Pre-Columbian Literatures of Mexico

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University of Oklahoma Press, 1969 - Literary Collections - 193 pages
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This volume presents ancient Mexican myths and sacred hymns, lyric poetry, rituals, drama, and various forms of prose, accompanied by informed criticism and comment. The selections come from the Aztecs, the Mayas, the Mixtecs and Zapotecs of Oaxaca, the Tarascans of Michoacan, the Otomís of central Mexico, and others. They have come down to us from inscriptions on stone, the codices, and accounts written, after the coming of Europeans, of oral traditions.

It is Miguel León-Portilla’s intention "to bring to contemporary readers an understanding of the marvelous world of symbolism which is the very substance of these early literatures." That he has succeeded is obvious to every reader.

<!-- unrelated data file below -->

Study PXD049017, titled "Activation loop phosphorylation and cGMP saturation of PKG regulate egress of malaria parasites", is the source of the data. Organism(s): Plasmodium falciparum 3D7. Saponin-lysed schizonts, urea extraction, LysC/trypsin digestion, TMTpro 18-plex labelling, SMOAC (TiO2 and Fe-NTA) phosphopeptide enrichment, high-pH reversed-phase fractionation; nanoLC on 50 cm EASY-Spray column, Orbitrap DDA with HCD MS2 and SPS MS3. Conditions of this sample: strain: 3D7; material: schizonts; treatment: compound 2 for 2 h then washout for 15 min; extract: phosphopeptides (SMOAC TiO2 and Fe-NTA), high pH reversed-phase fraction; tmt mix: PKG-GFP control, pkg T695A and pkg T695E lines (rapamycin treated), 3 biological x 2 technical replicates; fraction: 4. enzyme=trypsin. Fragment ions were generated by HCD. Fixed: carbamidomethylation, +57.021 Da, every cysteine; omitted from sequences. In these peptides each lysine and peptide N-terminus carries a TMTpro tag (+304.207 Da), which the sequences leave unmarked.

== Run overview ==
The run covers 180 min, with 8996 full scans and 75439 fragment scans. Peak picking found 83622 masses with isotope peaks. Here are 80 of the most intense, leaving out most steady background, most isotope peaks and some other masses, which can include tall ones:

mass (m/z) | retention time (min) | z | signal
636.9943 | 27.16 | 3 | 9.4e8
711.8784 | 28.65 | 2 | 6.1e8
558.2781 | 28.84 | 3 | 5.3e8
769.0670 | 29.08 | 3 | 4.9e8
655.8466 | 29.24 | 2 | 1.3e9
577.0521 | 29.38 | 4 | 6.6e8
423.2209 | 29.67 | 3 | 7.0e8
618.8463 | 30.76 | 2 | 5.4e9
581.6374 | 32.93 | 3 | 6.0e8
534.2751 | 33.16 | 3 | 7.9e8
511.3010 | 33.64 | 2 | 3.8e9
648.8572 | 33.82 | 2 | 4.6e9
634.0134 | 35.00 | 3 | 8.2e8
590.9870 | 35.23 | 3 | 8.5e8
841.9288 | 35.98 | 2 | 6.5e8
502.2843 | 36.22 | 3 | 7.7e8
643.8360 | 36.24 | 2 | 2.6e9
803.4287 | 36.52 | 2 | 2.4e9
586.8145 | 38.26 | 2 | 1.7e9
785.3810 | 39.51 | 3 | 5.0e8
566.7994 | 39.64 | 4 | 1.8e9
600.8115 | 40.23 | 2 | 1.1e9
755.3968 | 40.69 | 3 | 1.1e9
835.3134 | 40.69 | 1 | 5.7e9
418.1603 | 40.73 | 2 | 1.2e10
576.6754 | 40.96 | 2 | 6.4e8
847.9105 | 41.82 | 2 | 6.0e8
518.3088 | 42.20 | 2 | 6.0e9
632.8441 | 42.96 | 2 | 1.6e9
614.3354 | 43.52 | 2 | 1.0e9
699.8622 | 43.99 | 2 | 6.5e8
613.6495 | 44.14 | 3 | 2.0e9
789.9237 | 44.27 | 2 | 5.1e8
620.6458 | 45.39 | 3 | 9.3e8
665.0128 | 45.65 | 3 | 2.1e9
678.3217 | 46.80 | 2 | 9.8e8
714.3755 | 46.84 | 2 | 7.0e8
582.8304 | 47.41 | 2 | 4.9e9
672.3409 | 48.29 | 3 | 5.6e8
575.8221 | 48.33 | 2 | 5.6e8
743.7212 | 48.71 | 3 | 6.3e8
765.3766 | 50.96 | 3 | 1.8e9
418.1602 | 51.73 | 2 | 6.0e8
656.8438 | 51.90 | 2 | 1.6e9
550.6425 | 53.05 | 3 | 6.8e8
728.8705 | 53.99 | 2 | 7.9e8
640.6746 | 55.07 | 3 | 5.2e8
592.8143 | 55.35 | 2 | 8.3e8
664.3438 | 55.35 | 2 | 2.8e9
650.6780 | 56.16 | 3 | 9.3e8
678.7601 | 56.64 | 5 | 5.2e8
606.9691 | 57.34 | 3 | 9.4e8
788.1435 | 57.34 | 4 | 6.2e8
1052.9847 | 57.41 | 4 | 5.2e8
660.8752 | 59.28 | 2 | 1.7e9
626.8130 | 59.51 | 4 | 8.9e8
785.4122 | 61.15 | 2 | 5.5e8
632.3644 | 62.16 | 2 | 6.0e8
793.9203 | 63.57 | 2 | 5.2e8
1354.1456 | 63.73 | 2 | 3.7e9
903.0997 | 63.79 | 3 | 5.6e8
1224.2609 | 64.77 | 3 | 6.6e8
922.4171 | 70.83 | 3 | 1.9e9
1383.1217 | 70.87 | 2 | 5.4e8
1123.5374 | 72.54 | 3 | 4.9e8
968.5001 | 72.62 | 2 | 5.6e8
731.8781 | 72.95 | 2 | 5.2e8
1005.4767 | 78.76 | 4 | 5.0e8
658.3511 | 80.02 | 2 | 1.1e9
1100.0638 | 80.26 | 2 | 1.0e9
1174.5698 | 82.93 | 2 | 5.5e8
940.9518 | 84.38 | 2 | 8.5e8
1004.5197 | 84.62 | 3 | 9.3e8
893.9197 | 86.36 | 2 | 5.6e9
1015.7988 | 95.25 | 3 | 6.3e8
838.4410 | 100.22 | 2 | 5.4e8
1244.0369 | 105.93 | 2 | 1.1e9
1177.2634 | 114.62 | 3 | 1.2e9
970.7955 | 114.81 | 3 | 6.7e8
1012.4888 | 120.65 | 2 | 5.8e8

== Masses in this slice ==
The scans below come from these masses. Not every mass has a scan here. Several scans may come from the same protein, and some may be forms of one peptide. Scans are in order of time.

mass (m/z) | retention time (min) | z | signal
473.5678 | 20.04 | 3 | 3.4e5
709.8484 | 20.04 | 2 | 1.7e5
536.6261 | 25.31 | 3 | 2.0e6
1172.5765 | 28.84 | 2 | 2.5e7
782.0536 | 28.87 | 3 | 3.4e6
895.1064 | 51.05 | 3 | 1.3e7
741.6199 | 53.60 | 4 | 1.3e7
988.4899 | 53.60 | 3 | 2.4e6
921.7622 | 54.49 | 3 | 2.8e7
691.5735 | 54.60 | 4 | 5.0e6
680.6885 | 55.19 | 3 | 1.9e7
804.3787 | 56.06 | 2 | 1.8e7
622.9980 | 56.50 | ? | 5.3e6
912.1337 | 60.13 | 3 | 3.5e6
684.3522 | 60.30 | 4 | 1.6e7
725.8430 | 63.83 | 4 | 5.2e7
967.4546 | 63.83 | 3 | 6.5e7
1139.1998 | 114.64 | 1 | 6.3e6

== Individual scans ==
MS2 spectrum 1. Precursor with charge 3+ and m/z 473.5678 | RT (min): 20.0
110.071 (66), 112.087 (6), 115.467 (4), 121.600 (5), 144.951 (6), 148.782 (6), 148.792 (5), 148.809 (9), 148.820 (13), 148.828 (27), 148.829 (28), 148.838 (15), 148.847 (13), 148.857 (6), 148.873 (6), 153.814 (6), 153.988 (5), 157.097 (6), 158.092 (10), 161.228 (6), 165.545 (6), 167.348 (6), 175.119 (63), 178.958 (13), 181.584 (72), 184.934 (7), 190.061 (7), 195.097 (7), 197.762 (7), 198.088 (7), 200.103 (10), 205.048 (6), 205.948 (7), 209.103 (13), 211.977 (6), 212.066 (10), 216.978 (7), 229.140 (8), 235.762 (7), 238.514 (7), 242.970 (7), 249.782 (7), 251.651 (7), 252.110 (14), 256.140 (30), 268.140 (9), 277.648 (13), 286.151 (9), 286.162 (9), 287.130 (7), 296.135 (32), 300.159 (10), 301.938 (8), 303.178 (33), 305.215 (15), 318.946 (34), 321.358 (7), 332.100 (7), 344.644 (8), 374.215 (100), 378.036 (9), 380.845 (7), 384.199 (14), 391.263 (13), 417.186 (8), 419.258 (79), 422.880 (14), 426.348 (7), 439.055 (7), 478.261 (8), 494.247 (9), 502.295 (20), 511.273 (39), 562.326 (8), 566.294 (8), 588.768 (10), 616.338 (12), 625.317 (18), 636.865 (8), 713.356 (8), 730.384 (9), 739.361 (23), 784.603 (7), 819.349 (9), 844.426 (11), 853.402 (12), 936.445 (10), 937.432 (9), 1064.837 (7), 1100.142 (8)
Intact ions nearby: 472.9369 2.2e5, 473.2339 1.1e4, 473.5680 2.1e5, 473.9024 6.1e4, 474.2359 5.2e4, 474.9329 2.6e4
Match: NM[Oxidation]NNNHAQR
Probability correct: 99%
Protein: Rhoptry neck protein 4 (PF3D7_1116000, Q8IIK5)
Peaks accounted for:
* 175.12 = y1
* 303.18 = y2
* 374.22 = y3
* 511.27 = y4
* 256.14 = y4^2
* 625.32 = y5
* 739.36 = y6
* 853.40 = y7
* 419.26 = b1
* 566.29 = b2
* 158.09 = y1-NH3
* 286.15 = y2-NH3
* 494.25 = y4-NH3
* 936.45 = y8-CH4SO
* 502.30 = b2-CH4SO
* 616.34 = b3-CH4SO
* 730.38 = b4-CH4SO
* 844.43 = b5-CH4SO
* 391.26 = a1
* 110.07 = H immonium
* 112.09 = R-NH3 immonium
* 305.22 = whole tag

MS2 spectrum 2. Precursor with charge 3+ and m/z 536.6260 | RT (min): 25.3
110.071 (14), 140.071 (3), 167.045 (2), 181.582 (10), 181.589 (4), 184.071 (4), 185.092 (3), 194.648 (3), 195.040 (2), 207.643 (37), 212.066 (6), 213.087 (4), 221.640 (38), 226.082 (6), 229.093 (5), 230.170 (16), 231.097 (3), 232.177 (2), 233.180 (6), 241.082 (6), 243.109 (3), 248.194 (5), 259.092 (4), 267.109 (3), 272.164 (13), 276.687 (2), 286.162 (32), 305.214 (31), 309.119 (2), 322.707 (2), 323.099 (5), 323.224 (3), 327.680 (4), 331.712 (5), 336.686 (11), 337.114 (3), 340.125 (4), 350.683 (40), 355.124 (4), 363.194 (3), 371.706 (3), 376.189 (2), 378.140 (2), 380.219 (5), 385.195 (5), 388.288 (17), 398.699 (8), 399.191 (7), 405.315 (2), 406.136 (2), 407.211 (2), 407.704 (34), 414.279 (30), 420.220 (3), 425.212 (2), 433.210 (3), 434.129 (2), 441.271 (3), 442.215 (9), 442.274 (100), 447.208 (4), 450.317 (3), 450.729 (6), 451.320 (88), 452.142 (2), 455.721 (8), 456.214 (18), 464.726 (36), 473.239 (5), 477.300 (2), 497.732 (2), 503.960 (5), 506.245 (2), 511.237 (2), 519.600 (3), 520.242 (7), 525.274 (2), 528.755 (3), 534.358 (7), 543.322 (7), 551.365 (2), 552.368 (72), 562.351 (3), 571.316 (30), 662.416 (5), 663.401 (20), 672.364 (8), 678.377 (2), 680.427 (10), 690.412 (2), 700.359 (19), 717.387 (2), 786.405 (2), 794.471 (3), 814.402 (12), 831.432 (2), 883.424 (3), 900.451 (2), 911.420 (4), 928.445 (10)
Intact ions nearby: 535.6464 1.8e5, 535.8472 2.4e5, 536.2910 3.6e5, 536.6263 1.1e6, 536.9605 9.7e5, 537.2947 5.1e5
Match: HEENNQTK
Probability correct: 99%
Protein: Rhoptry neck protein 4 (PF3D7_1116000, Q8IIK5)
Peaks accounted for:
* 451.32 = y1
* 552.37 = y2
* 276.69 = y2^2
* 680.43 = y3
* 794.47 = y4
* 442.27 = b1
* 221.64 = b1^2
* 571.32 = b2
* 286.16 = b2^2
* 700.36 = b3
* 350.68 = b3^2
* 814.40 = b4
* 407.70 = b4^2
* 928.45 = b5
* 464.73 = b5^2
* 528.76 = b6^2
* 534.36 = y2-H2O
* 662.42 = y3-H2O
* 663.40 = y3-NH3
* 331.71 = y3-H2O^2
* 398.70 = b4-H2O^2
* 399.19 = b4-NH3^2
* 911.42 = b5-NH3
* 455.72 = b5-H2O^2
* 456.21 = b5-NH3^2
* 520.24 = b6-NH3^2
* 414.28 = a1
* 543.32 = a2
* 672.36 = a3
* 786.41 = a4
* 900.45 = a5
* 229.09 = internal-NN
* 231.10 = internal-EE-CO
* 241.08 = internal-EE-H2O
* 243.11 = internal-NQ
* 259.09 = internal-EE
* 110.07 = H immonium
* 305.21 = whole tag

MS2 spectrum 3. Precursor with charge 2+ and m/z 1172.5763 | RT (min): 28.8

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It has always puzzled me that the same people who could write Somewhere else is the place of life There I want to go There surely I will sing with the most beautiful birds There I will have genuine ... Read full review

Contents

Background and Sources
3
Myths in PreColumbian Poetry
30
The Sacred Hymns
60
Lyric Poetry
76
Religious Celebrations and Drama
96
Native Chronicles of the Conquest
149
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About the author (1969)

Miguel León-Portilla (1926-2019) was an anthropologist and historian, specializing in Aztec culture and literature of the pre-Columbian and colonial eras.. León-Portilla studied at Loyola University and the National University of Mexico. La filosofía náhuatl: estudiada en sus fuentes, the Spanish version of this book, received high praise from both Mexican and American scholars.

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